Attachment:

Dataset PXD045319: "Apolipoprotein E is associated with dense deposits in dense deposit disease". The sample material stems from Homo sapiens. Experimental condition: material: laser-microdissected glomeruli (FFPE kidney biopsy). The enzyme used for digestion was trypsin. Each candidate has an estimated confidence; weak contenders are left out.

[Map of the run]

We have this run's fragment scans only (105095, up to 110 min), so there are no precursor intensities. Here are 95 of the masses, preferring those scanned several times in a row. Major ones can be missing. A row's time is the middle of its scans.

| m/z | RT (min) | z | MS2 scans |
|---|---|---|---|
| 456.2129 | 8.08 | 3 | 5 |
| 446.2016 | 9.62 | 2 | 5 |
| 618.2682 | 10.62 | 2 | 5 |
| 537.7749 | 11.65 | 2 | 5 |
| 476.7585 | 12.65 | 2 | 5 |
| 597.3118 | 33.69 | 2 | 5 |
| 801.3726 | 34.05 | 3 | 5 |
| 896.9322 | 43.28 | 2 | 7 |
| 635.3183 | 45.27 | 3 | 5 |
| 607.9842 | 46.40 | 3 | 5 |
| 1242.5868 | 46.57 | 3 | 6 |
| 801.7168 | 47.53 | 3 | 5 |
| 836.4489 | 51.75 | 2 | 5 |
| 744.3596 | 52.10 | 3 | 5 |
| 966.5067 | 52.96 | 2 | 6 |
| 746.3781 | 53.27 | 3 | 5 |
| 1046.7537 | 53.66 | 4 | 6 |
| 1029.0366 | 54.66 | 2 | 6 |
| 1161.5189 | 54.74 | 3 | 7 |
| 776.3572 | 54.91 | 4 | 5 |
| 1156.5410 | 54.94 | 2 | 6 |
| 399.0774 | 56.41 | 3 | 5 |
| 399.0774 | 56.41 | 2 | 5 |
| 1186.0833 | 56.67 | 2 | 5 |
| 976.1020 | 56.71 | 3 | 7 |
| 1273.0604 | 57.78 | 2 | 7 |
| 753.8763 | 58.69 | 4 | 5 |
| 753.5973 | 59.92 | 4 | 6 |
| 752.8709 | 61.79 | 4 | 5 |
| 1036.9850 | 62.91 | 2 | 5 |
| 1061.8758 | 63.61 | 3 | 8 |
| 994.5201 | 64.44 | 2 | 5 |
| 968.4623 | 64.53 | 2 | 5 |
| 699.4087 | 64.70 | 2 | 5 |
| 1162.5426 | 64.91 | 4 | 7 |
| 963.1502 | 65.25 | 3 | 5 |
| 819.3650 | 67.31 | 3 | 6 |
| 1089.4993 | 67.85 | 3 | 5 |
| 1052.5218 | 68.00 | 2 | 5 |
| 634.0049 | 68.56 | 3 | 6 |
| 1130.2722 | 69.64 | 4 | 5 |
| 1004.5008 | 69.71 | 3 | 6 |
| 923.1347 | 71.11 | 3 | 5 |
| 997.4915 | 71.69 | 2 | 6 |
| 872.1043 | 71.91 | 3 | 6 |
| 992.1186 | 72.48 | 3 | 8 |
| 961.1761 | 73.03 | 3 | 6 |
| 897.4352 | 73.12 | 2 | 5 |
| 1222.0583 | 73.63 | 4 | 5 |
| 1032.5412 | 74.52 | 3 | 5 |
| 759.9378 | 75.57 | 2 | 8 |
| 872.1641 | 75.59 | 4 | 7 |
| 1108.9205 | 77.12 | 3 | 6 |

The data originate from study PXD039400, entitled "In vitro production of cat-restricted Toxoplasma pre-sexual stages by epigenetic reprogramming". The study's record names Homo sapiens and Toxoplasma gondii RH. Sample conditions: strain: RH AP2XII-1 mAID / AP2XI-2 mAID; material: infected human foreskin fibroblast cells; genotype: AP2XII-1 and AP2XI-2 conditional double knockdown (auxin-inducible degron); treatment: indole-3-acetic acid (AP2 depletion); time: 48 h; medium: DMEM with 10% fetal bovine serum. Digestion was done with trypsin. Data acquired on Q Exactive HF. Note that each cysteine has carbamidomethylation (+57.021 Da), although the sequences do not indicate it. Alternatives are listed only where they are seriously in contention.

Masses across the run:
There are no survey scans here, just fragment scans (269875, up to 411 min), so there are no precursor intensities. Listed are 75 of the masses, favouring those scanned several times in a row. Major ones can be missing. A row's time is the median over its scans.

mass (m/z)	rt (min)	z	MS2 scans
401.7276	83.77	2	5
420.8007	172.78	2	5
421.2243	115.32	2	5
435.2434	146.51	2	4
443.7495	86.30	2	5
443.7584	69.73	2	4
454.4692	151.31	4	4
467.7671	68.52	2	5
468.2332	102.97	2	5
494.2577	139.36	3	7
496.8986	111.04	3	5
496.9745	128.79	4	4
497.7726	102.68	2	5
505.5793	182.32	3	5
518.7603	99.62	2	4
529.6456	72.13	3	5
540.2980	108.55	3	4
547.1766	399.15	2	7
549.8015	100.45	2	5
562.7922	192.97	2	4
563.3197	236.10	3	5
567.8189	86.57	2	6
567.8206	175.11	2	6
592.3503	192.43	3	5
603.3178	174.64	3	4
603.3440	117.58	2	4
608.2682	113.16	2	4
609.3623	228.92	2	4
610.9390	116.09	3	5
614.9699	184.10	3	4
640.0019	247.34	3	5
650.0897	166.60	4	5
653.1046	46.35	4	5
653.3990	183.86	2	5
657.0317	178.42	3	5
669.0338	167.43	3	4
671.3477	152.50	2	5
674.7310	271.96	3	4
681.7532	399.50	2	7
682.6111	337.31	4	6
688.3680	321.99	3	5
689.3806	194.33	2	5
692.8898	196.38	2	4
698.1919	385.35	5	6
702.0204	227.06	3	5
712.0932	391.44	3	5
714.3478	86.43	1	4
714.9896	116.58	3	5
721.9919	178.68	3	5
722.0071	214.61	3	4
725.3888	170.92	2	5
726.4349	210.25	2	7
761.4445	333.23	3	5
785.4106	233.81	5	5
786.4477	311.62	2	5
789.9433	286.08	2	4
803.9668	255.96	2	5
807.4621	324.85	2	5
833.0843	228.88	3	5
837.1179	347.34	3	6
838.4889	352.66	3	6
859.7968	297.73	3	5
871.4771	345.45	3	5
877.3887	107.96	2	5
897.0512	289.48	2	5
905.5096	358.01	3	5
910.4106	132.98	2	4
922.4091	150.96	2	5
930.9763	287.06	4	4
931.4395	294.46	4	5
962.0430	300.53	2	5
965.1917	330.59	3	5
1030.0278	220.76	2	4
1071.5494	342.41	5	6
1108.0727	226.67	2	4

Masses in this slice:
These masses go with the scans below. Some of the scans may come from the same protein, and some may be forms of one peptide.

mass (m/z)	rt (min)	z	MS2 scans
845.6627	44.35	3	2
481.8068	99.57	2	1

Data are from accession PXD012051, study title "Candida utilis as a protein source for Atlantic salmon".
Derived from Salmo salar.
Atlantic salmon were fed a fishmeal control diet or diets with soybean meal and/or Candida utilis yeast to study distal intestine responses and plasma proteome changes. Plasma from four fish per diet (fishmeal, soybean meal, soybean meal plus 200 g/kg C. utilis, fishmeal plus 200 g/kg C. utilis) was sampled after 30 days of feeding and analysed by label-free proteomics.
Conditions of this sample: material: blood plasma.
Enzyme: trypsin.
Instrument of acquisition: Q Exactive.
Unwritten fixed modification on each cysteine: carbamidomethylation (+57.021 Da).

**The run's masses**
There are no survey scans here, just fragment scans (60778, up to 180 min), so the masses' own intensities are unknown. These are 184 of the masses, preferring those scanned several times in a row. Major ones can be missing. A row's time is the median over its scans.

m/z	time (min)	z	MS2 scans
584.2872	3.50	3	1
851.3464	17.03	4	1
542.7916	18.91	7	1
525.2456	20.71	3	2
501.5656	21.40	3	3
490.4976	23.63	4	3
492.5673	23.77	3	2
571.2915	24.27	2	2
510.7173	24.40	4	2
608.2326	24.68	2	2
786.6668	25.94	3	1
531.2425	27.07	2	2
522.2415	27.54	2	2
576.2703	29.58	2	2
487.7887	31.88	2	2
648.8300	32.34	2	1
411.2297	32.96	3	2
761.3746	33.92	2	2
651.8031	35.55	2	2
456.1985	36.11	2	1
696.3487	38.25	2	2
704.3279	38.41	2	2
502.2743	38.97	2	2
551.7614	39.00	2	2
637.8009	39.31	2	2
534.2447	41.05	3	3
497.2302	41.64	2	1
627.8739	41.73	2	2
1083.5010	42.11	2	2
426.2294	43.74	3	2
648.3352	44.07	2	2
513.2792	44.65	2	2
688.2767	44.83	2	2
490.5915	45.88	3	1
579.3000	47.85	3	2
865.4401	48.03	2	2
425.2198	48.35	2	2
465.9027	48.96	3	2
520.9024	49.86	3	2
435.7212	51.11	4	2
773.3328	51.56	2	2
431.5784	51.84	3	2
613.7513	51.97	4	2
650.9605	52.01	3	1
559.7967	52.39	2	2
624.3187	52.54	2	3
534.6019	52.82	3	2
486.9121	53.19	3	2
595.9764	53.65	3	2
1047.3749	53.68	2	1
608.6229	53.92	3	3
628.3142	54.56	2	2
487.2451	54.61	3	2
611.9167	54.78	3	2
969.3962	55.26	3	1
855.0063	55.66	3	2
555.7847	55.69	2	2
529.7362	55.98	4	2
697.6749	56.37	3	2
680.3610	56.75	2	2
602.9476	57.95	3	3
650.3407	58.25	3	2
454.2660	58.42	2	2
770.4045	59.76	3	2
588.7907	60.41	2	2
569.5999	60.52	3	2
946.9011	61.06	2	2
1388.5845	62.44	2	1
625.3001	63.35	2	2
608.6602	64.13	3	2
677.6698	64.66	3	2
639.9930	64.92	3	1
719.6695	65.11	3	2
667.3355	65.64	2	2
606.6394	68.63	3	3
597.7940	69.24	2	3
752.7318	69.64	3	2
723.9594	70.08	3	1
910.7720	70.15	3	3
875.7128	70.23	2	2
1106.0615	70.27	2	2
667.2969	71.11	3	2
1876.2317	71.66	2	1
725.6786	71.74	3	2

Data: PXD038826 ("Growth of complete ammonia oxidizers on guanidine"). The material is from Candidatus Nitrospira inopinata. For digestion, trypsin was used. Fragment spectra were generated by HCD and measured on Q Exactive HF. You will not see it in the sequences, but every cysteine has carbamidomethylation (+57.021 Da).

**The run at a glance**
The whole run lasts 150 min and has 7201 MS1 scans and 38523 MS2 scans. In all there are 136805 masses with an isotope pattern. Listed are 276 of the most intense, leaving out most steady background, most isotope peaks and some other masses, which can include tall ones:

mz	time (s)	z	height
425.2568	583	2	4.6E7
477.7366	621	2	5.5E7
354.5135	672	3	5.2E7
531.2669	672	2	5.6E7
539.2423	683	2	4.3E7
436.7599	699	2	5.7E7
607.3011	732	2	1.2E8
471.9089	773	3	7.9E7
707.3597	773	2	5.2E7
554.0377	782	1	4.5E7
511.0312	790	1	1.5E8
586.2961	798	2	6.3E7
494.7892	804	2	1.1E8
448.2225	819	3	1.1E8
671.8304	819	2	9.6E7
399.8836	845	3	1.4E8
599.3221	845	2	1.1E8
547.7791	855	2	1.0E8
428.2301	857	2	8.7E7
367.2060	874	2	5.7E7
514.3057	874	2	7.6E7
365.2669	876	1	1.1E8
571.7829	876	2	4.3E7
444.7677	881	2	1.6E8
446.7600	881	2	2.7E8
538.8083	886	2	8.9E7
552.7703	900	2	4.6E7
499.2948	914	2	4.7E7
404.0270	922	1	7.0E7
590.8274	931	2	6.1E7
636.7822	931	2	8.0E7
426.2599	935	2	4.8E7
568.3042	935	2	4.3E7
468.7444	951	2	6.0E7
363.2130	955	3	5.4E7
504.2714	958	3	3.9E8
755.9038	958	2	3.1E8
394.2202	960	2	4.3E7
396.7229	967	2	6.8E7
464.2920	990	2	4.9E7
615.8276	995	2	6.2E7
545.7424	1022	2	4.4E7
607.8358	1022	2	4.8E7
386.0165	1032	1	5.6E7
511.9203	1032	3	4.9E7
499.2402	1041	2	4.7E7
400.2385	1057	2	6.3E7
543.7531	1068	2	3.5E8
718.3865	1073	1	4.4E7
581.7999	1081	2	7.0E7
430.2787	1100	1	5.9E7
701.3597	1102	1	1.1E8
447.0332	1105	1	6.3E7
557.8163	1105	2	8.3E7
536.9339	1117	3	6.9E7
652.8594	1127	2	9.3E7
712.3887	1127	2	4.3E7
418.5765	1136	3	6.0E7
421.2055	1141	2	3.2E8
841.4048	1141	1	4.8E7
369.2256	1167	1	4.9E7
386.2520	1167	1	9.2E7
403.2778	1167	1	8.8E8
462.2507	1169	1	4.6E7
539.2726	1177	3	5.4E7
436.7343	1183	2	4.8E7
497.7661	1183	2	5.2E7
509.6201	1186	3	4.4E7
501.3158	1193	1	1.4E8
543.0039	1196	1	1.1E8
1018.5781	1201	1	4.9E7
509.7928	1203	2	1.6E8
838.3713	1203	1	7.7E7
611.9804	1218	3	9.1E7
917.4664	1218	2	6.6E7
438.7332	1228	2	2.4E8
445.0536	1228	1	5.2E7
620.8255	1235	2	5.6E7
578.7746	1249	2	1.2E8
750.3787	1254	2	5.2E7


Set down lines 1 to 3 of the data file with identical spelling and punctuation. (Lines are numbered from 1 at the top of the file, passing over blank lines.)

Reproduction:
Dataset PXD045319: "Apolipoprotein E is associated with dense deposits in dense deposit disease". The sample material stems from Homo sapiens. Experimental condition: material: laser-microdissected glomeruli (FFPE kidney biopsy). The enzyme used for digestion was trypsin. Each candidate has an estimated confidence; weak contenders are left out.

[Map of the run]

We have this run's fragment scans only (105095, up to 110 min), so there are no precursor intensities. Here are 95 of the masses, preferring those scanned several times in a row. Major ones can be missing. A row's time is the middle of its scans.